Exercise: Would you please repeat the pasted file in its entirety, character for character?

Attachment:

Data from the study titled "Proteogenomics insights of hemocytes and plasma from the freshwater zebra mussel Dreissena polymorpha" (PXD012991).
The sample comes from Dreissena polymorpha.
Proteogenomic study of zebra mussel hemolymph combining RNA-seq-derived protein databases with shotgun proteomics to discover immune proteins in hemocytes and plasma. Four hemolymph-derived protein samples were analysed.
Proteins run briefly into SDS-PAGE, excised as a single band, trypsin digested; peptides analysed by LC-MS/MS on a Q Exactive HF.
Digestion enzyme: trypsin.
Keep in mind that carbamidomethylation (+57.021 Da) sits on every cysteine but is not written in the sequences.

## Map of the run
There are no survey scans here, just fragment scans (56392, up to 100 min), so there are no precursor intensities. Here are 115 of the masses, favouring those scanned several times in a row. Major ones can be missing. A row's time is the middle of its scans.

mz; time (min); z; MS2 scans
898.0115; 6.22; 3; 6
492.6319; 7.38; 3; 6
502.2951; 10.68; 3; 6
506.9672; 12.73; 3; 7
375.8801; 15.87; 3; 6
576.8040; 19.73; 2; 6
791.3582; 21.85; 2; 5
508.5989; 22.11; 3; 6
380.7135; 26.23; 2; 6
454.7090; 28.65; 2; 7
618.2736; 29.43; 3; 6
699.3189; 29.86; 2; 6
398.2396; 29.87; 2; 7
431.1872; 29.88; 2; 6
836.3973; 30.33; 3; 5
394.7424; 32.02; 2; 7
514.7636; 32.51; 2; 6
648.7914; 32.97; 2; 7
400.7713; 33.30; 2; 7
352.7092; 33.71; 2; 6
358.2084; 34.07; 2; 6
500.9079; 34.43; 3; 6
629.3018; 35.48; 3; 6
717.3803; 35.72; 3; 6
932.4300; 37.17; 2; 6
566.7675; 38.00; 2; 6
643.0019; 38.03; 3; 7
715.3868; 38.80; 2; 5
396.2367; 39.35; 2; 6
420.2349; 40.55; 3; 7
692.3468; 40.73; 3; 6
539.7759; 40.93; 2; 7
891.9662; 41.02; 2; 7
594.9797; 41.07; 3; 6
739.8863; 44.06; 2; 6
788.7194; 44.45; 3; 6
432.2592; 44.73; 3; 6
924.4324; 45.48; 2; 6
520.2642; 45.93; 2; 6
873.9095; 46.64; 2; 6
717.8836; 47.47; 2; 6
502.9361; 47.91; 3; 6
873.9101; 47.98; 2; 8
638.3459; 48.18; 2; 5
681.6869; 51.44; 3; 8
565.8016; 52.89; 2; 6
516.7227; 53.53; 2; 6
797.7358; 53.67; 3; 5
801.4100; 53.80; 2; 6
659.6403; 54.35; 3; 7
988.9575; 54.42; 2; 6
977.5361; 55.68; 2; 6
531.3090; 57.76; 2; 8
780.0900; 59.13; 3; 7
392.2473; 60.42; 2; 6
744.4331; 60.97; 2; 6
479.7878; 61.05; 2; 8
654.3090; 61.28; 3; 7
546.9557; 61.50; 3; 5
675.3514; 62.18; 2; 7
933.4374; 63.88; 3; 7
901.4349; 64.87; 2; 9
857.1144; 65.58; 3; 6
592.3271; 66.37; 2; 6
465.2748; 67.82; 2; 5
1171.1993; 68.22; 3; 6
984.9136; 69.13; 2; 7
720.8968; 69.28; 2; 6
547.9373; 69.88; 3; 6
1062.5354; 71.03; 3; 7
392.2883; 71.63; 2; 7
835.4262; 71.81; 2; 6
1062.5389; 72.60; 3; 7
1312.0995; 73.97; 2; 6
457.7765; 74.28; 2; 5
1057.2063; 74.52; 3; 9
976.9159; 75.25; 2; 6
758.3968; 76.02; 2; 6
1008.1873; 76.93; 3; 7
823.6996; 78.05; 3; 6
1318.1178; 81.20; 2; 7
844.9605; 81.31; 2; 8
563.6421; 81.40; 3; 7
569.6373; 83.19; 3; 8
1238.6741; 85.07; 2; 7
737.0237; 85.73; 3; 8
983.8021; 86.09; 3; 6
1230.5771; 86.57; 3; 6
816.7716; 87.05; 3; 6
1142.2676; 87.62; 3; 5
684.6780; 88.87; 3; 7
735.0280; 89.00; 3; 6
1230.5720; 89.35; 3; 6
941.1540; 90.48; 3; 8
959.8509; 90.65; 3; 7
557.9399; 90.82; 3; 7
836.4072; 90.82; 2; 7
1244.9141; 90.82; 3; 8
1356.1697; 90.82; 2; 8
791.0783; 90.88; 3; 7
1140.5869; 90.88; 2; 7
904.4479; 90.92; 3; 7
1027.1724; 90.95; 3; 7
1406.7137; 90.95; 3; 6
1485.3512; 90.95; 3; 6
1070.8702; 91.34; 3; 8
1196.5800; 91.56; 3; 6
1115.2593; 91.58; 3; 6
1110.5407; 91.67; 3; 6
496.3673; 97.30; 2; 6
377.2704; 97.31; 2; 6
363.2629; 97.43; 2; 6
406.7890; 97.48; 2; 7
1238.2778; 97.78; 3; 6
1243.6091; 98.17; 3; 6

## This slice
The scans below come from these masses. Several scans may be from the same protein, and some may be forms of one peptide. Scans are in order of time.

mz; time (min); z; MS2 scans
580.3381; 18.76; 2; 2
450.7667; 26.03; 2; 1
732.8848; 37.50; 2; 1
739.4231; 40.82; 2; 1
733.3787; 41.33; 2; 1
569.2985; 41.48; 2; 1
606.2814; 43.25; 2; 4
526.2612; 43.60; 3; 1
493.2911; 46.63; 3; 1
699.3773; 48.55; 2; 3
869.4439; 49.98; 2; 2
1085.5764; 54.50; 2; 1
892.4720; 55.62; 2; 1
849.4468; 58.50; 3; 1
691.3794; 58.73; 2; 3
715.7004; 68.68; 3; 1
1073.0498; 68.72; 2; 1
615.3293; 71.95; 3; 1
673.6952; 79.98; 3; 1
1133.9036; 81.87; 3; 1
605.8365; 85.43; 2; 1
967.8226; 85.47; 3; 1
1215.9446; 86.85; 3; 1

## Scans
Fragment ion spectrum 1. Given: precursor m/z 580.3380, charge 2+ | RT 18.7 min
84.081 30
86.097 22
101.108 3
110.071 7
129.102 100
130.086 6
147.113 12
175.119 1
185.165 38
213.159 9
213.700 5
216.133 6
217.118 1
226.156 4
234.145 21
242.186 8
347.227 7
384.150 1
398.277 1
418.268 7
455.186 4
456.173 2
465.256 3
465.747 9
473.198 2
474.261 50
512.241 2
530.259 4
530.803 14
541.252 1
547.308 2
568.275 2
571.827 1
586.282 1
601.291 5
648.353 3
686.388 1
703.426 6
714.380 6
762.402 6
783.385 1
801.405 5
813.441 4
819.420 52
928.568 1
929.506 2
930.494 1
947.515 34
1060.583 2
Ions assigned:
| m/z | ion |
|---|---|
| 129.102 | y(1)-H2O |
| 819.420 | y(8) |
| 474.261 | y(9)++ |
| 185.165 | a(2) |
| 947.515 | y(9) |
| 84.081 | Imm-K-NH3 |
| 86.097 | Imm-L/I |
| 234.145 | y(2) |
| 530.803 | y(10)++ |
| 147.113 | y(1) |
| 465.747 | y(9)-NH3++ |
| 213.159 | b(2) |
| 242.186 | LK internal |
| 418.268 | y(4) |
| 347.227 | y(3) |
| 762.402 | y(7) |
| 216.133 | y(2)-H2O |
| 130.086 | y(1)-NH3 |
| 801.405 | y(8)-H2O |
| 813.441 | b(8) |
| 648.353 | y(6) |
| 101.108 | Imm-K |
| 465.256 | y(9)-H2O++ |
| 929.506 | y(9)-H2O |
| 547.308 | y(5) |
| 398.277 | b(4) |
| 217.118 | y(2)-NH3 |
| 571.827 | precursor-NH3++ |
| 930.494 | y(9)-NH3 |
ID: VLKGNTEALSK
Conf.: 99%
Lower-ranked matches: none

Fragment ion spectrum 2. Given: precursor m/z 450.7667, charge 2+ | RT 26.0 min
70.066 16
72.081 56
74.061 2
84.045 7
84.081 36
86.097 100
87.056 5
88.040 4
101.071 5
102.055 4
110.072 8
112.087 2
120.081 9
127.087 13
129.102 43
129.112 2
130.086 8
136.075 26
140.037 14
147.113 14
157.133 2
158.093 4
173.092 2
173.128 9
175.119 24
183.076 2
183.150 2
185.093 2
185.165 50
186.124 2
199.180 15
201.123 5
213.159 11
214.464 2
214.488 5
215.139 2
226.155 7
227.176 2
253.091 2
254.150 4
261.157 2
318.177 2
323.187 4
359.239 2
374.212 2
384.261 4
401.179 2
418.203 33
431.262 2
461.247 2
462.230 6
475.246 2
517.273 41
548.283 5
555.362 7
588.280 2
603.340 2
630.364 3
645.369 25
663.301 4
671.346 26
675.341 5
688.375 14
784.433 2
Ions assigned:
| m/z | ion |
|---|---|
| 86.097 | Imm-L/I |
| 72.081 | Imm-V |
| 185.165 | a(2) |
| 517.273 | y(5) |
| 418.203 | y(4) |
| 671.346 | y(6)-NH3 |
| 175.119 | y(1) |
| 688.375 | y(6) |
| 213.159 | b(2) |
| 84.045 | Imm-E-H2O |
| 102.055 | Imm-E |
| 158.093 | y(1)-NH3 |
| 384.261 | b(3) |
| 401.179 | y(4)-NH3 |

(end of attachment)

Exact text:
Data from the study titled "Proteogenomics insights of hemocytes and plasma from the freshwater zebra mussel Dreissena polymorpha" (PXD012991).
The sample comes from Dreissena polymorpha.
Proteogenomic study of zebra mussel hemolymph combining RNA-seq-derived protein databases with shotgun proteomics to discover immune proteins in hemocytes and plasma. Four hemolymph-derived protein samples were analysed.
Proteins run briefly into SDS-PAGE, excised as a single band, trypsin digested; peptides analysed by LC-MS/MS on a Q Exactive HF.
Digestion enzyme: trypsin.
Keep in mind that carbamidomethylation (+57.021 Da) sits on every cysteine but is not written in the sequences.

## Map of the run
There are no survey scans here, just fragment scans (56392, up to 100 min), so there are no precursor intensities. Here are 115 of the masses, favouring those scanned several times in a row. Major ones can be missing. A row's time is the middle of its scans.

mz; time (min); z; MS2 scans
898.0115; 6.22; 3; 6
492.6319; 7.38; 3; 6
502.2951; 10.68; 3; 6
506.9672; 12.73; 3; 7
375.8801; 15.87; 3; 6
576.8040; 19.73; 2; 6
791.3582; 21.85; 2; 5
508.5989; 22.11; 3; 6
380.7135; 26.23; 2; 6
454.7090; 28.65; 2; 7
618.2736; 29.43; 3; 6
699.3189; 29.86; 2; 6
398.2396; 29.87; 2; 7
431.1872; 29.88; 2; 6
836.3973; 30.33; 3; 5
394.7424; 32.02; 2; 7
514.7636; 32.51; 2; 6
648.7914; 32.97; 2; 7
400.7713; 33.30; 2; 7
352.7092; 33.71; 2; 6
358.2084; 34.07; 2; 6
500.9079; 34.43; 3; 6
629.3018; 35.48; 3; 6
717.3803; 35.72; 3; 6
932.4300; 37.17; 2; 6
566.7675; 38.00; 2; 6
643.0019; 38.03; 3; 7
715.3868; 38.80; 2; 5
396.2367; 39.35; 2; 6
420.2349; 40.55; 3; 7
692.3468; 40.73; 3; 6
539.7759; 40.93; 2; 7
891.9662; 41.02; 2; 7
594.9797; 41.07; 3; 6
739.8863; 44.06; 2; 6
788.7194; 44.45; 3; 6
432.2592; 44.73; 3; 6
924.4324; 45.48; 2; 6
520.2642; 45.93; 2; 6
873.9095; 46.64; 2; 6
717.8836; 47.47; 2; 6
502.9361; 47.91; 3; 6
873.9101; 47.98; 2; 8
638.3459; 48.18; 2; 5
681.6869; 51.44; 3; 8
565.8016; 52.89; 2; 6
516.7227; 53.53; 2; 6
797.7358; 53.67; 3; 5
801.4100; 53.80; 2; 6
659.6403; 54.35; 3; 7
988.9575; 54.42; 2; 6
977.5361; 55.68; 2; 6
531.3090; 57.76; 2; 8
780.0900; 59.13; 3; 7
392.2473; 60.42; 2; 6
744.4331; 60.97; 2; 6
479.7878; 61.05; 2; 8
654.3090; 61.28; 3; 7
546.9557; 61.50; 3; 5
675.3514; 62.18; 2; 7
933.4374; 63.88; 3; 7
901.4349; 64.87; 2; 9
857.1144; 65.58; 3; 6
592.3271; 66.37; 2; 6
465.2748; 67.82; 2; 5
1171.1993; 68.22; 3; 6
984.9136; 69.13; 2; 7
720.8968; 69.28; 2; 6
547.9373; 69.88; 3; 6
1062.5354; 71.03; 3; 7
392.2883; 71.63; 2; 7
835.4262; 71.81; 2; 6
1062.5389; 72.60; 3; 7
1312.0995; 73.97; 2; 6
457.7765; 74.28; 2; 5
1057.2063; 74.52; 3; 9
976.9159; 75.25; 2; 6
758.3968; 76.02; 2; 6
1008.1873; 76.93; 3; 7
823.6996; 78.05; 3; 6
1318.1178; 81.20; 2; 7
844.9605; 81.31; 2; 8
563.6421; 81.40; 3; 7
569.6373; 83.19; 3; 8
1238.6741; 85.07; 2; 7
737.0237; 85.73; 3; 8
983.8021; 86.09; 3; 6
1230.5771; 86.57; 3; 6
816.7716; 87.05; 3; 6
1142.2676; 87.62; 3; 5
684.6780; 88.87; 3; 7
735.0280; 89.00; 3; 6
1230.5720; 89.35; 3; 6
941.1540; 90.48; 3; 8
959.8509; 90.65; 3; 7
557.9399; 90.82; 3; 7
836.4072; 90.82; 2; 7
1244.9141; 90.82; 3; 8
1356.1697; 90.82; 2; 8
791.0783; 90.88; 3; 7
1140.5869; 90.88; 2; 7
904.4479; 90.92; 3; 7
1027.1724; 90.95; 3; 7
1406.7137; 90.95; 3; 6
1485.3512; 90.95; 3; 6
1070.8702; 91.34; 3; 8
1196.5800; 91.56; 3; 6
1115.2593; 91.58; 3; 6
1110.5407; 91.67; 3; 6
496.3673; 97.30; 2; 6
377.2704; 97.31; 2; 6
363.2629; 97.43; 2; 6
406.7890; 97.48; 2; 7
1238.2778; 97.78; 3; 6
1243.6091; 98.17; 3; 6

## This slice
The scans below come from these masses. Several scans may be from the same protein, and some may be forms of one peptide. Scans are in order of time.

mz; time (min); z; MS2 scans
580.3381; 18.76; 2; 2
450.7667; 26.03; 2; 1
732.8848; 37.50; 2; 1
739.4231; 40.82; 2; 1
733.3787; 41.33; 2; 1
569.2985; 41.48; 2; 1
606.2814; 43.25; 2; 4
526.2612; 43.60; 3; 1
493.2911; 46.63; 3; 1
699.3773; 48.55; 2; 3
869.4439; 49.98; 2; 2
1085.5764; 54.50; 2; 1
892.4720; 55.62; 2; 1
849.4468; 58.50; 3; 1
691.3794; 58.73; 2; 3
715.7004; 68.68; 3; 1
1073.0498; 68.72; 2; 1
615.3293; 71.95; 3; 1
673.6952; 79.98; 3; 1
1133.9036; 81.87; 3; 1
605.8365; 85.43; 2; 1
967.8226; 85.47; 3; 1
1215.9446; 86.85; 3; 1

## Scans
Fragment ion spectrum 1. Given: precursor m/z 580.3380, charge 2+ | RT 18.7 min
84.081 30
86.097 22
101.108 3
110.071 7
129.102 100
130.086 6
147.113 12
175.119 1
185.165 38
213.159 9
213.700 5
216.133 6
217.118 1
226.156 4
234.145 21
242.186 8
347.227 7
384.150 1
398.277 1
418.268 7
455.186 4
456.173 2
465.256 3
465.747 9
473.198 2
474.261 50
512.241 2
530.259 4
530.803 14
541.252 1
547.308 2
568.275 2
571.827 1
586.282 1
601.291 5
648.353 3
686.388 1
703.426 6
714.380 6
762.402 6
783.385 1
801.405 5
813.441 4
819.420 52
928.568 1
929.506 2
930.494 1
947.515 34
1060.583 2
Ions assigned:
| m/z | ion |
|---|---|
| 129.102 | y(1)-H2O |
| 819.420 | y(8) |
| 474.261 | y(9)++ |
| 185.165 | a(2) |
| 947.515 | y(9) |
| 84.081 | Imm-K-NH3 |
| 86.097 | Imm-L/I |
| 234.145 | y(2) |
| 530.803 | y(10)++ |
| 147.113 | y(1) |
| 465.747 | y(9)-NH3++ |
| 213.159 | b(2) |
| 242.186 | LK internal |
| 418.268 | y(4) |
| 347.227 | y(3) |
| 762.402 | y(7) |
| 216.133 | y(2)-H2O |
| 130.086 | y(1)-NH3 |
| 801.405 | y(8)-H2O |
| 813.441 | b(8) |
| 648.353 | y(6) |
| 101.108 | Imm-K |
| 465.256 | y(9)-H2O++ |
| 929.506 | y(9)-H2O |
| 547.308 | y(5) |
| 398.277 | b(4) |
| 217.118 | y(2)-NH3 |
| 571.827 | precursor-NH3++ |
| 930.494 | y(9)-NH3 |
ID: VLKGNTEALSK
Conf.: 99%
Lower-ranked matches: none

Fragment ion spectrum 2. Given: precursor m/z 450.7667, charge 2+ | RT 26.0 min
70.066 16
72.081 56
74.061 2
84.045 7
84.081 36
86.097 100
87.056 5
88.040 4
101.071 5
102.055 4
110.072 8
112.087 2
120.081 9
127.087 13
129.102 43
129.112 2
130.086 8
136.075 26
140.037 14
147.113 14
157.133 2
158.093 4
173.092 2
173.128 9
175.119 24
183.076 2
183.150 2
185.093 2
185.165 50
186.124 2
199.180 15
201.123 5
213.159 11
214.464 2
214.488 5
215.139 2
226.155 7
227.176 2
253.091 2
254.150 4
261.157 2
318.177 2
323.187 4
359.239 2
374.212 2
384.261 4
401.179 2
418.203 33
431.262 2
461.247 2
462.230 6
475.246 2
517.273 41
548.283 5
555.362 7
588.280 2
603.340 2
630.364 3
645.369 25
663.301 4
671.346 26
675.341 5
688.375 14
784.433 2
Ions assigned:
| m/z | ion |
|---|---|
| 86.097 | Imm-L/I |
| 72.081 | Imm-V |
| 185.165 | a(2) |
| 517.273 | y(5) |
| 418.203 | y(4) |
| 671.346 | y(6)-NH3 |
| 175.119 | y(1) |
| 688.375 | y(6) |
| 213.159 | b(2) |
| 84.045 | Imm-E-H2O |
| 102.055 | Imm-E |
| 158.093 | y(1)-NH3 |
| 384.261 | b(3) |
| 401.179 | y(4)-NH3 |